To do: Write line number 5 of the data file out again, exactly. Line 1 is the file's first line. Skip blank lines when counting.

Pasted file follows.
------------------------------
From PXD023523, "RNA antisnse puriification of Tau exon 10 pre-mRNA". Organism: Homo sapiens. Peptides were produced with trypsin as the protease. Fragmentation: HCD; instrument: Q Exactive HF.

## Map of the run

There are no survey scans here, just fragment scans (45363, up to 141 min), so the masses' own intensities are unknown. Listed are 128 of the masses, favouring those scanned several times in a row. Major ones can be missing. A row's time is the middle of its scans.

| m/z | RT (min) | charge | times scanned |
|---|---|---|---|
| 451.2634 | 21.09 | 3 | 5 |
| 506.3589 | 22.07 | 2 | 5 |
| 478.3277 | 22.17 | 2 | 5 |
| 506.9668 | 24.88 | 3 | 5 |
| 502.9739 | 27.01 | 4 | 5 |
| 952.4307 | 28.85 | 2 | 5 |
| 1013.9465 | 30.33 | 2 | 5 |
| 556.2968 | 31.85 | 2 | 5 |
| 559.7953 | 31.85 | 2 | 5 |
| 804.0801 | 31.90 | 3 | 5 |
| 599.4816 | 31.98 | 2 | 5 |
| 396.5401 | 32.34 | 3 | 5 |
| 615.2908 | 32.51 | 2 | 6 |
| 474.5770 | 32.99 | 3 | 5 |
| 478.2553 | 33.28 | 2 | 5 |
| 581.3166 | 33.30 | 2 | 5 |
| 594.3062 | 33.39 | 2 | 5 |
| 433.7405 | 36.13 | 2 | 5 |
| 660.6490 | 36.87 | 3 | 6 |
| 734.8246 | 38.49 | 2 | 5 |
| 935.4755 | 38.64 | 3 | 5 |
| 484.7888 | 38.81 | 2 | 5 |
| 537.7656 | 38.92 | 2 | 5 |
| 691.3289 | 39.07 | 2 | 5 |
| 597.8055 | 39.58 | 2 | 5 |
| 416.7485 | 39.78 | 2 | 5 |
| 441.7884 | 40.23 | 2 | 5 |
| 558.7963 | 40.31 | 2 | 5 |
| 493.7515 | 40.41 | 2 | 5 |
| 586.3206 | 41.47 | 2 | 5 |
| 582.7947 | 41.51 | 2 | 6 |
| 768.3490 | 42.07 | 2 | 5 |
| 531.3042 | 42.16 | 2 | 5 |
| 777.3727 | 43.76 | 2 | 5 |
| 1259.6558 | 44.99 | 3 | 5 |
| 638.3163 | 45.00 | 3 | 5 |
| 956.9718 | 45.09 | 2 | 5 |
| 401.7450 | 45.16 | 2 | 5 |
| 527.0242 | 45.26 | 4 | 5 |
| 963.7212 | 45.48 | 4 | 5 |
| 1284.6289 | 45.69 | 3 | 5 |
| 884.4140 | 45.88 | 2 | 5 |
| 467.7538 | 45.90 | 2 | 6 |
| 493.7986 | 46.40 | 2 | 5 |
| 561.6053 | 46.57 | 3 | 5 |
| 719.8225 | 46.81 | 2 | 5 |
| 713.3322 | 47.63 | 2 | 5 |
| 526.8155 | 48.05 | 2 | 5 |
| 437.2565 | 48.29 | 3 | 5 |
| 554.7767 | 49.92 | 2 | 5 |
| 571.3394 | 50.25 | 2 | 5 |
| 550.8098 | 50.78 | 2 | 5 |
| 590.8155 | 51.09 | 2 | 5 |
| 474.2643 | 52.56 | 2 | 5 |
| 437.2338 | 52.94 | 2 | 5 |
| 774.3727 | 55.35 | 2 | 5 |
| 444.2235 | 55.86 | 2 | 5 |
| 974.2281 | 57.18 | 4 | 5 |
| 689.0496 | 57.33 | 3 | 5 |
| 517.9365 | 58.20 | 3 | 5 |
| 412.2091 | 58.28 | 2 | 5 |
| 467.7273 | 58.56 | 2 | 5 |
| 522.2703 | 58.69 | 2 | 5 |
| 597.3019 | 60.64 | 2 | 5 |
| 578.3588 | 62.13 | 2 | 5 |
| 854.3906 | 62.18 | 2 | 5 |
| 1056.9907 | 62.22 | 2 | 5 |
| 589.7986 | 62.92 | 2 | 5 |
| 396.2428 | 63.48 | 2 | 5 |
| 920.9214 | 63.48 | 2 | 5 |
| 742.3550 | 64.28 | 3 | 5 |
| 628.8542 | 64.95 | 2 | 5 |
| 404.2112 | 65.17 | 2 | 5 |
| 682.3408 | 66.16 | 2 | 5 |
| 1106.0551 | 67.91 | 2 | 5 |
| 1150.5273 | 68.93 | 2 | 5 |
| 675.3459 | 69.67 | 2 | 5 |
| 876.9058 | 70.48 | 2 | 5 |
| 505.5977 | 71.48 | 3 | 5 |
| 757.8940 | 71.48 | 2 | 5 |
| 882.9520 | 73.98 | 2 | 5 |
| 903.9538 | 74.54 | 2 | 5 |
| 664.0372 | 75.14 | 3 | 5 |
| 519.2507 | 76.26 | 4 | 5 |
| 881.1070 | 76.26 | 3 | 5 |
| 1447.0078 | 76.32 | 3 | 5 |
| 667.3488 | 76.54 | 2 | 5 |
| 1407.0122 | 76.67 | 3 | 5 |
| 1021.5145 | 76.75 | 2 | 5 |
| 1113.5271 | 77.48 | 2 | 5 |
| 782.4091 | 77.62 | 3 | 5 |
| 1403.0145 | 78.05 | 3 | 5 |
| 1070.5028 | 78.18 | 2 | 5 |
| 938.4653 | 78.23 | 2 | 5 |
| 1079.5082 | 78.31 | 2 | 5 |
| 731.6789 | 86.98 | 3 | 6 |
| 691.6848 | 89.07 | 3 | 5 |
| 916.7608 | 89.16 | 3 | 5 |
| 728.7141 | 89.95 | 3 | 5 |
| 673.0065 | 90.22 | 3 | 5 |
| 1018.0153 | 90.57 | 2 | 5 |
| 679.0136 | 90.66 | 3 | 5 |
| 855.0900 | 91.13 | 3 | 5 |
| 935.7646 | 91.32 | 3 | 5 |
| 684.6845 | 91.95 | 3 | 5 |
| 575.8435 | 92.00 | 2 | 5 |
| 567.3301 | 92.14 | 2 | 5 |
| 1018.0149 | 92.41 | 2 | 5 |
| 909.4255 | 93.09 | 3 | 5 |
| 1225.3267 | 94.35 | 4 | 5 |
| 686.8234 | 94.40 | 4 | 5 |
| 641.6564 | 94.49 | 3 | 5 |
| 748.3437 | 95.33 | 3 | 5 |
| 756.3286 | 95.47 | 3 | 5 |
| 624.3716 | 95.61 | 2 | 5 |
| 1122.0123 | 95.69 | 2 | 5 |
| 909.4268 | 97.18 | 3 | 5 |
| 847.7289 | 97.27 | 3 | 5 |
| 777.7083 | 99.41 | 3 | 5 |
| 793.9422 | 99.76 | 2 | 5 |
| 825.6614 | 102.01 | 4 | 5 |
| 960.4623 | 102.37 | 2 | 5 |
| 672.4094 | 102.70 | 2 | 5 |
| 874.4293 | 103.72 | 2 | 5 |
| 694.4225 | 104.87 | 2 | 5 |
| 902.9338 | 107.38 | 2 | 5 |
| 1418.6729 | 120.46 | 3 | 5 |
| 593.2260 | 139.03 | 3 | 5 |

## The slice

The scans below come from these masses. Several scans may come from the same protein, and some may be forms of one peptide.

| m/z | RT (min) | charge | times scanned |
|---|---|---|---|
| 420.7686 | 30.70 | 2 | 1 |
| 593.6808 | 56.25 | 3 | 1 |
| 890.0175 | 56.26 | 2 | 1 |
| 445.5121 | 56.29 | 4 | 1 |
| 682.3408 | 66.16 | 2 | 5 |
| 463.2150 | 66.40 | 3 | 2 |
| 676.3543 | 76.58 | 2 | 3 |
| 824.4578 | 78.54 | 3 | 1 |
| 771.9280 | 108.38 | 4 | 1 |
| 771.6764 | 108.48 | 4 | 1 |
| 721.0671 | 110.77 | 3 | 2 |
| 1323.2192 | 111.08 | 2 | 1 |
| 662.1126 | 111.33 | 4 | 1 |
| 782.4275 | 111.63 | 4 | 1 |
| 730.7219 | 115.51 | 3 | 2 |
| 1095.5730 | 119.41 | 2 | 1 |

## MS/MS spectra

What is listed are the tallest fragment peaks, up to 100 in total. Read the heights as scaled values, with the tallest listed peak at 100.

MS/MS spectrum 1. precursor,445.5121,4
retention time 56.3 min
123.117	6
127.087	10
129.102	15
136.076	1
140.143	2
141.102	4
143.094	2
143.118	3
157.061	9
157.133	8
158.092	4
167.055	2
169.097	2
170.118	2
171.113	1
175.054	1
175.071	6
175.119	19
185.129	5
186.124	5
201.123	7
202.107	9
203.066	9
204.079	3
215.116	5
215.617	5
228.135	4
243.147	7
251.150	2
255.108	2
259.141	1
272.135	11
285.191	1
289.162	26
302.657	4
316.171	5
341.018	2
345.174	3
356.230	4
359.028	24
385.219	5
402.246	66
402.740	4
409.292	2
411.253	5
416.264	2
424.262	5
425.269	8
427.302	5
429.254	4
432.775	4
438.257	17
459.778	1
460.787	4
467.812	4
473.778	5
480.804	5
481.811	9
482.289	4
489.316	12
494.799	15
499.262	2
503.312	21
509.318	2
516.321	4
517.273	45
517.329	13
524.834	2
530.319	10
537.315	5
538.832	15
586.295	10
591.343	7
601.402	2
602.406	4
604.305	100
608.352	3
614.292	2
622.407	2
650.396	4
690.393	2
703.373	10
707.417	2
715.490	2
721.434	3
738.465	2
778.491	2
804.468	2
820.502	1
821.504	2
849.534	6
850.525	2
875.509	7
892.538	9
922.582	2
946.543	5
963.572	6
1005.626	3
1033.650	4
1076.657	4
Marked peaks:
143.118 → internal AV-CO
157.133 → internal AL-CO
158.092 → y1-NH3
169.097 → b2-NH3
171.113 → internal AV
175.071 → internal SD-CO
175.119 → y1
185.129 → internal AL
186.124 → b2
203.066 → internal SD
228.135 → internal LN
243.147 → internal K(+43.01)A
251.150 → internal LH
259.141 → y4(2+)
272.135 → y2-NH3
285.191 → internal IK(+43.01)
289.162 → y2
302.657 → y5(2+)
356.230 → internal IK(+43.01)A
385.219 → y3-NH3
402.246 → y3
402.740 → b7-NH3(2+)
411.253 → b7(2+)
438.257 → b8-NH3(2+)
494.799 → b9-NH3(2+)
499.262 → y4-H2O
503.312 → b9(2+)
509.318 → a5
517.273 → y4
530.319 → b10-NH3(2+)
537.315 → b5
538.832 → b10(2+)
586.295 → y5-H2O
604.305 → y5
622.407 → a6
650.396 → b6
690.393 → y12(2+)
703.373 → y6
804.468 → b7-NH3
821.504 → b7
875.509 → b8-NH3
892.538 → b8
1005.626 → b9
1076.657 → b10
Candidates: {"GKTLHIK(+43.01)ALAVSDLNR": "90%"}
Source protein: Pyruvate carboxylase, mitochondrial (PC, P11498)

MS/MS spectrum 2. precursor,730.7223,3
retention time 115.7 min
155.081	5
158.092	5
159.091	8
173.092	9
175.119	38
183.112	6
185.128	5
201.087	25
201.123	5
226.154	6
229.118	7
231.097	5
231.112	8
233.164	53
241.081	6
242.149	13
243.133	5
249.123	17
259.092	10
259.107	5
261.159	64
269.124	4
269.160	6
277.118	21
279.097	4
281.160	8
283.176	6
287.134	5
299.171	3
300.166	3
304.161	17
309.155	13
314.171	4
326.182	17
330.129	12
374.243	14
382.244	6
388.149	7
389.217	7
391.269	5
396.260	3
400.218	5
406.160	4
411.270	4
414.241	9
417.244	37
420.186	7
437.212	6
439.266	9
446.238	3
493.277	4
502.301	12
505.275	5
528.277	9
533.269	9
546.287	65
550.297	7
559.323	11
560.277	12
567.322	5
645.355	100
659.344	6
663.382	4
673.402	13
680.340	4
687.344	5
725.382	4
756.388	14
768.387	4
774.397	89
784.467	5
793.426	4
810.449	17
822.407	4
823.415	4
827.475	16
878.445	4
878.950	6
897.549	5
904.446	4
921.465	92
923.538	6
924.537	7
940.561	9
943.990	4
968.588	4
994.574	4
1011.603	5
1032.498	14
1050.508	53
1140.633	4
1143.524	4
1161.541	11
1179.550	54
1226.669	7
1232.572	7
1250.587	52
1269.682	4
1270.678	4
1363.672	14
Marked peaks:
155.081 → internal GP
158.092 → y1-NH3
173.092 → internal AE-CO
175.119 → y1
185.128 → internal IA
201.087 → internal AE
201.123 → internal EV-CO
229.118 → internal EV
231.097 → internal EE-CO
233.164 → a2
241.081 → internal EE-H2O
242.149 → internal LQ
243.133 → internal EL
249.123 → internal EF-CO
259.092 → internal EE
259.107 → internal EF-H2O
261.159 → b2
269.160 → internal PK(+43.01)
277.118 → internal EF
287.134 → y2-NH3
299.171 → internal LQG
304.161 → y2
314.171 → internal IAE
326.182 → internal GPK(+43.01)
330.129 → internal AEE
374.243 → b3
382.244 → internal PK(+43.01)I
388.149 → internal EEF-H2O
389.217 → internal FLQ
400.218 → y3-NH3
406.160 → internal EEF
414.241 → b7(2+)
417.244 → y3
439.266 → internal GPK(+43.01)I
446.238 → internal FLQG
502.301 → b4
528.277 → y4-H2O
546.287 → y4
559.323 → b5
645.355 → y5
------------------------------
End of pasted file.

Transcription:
|---|---|---|---|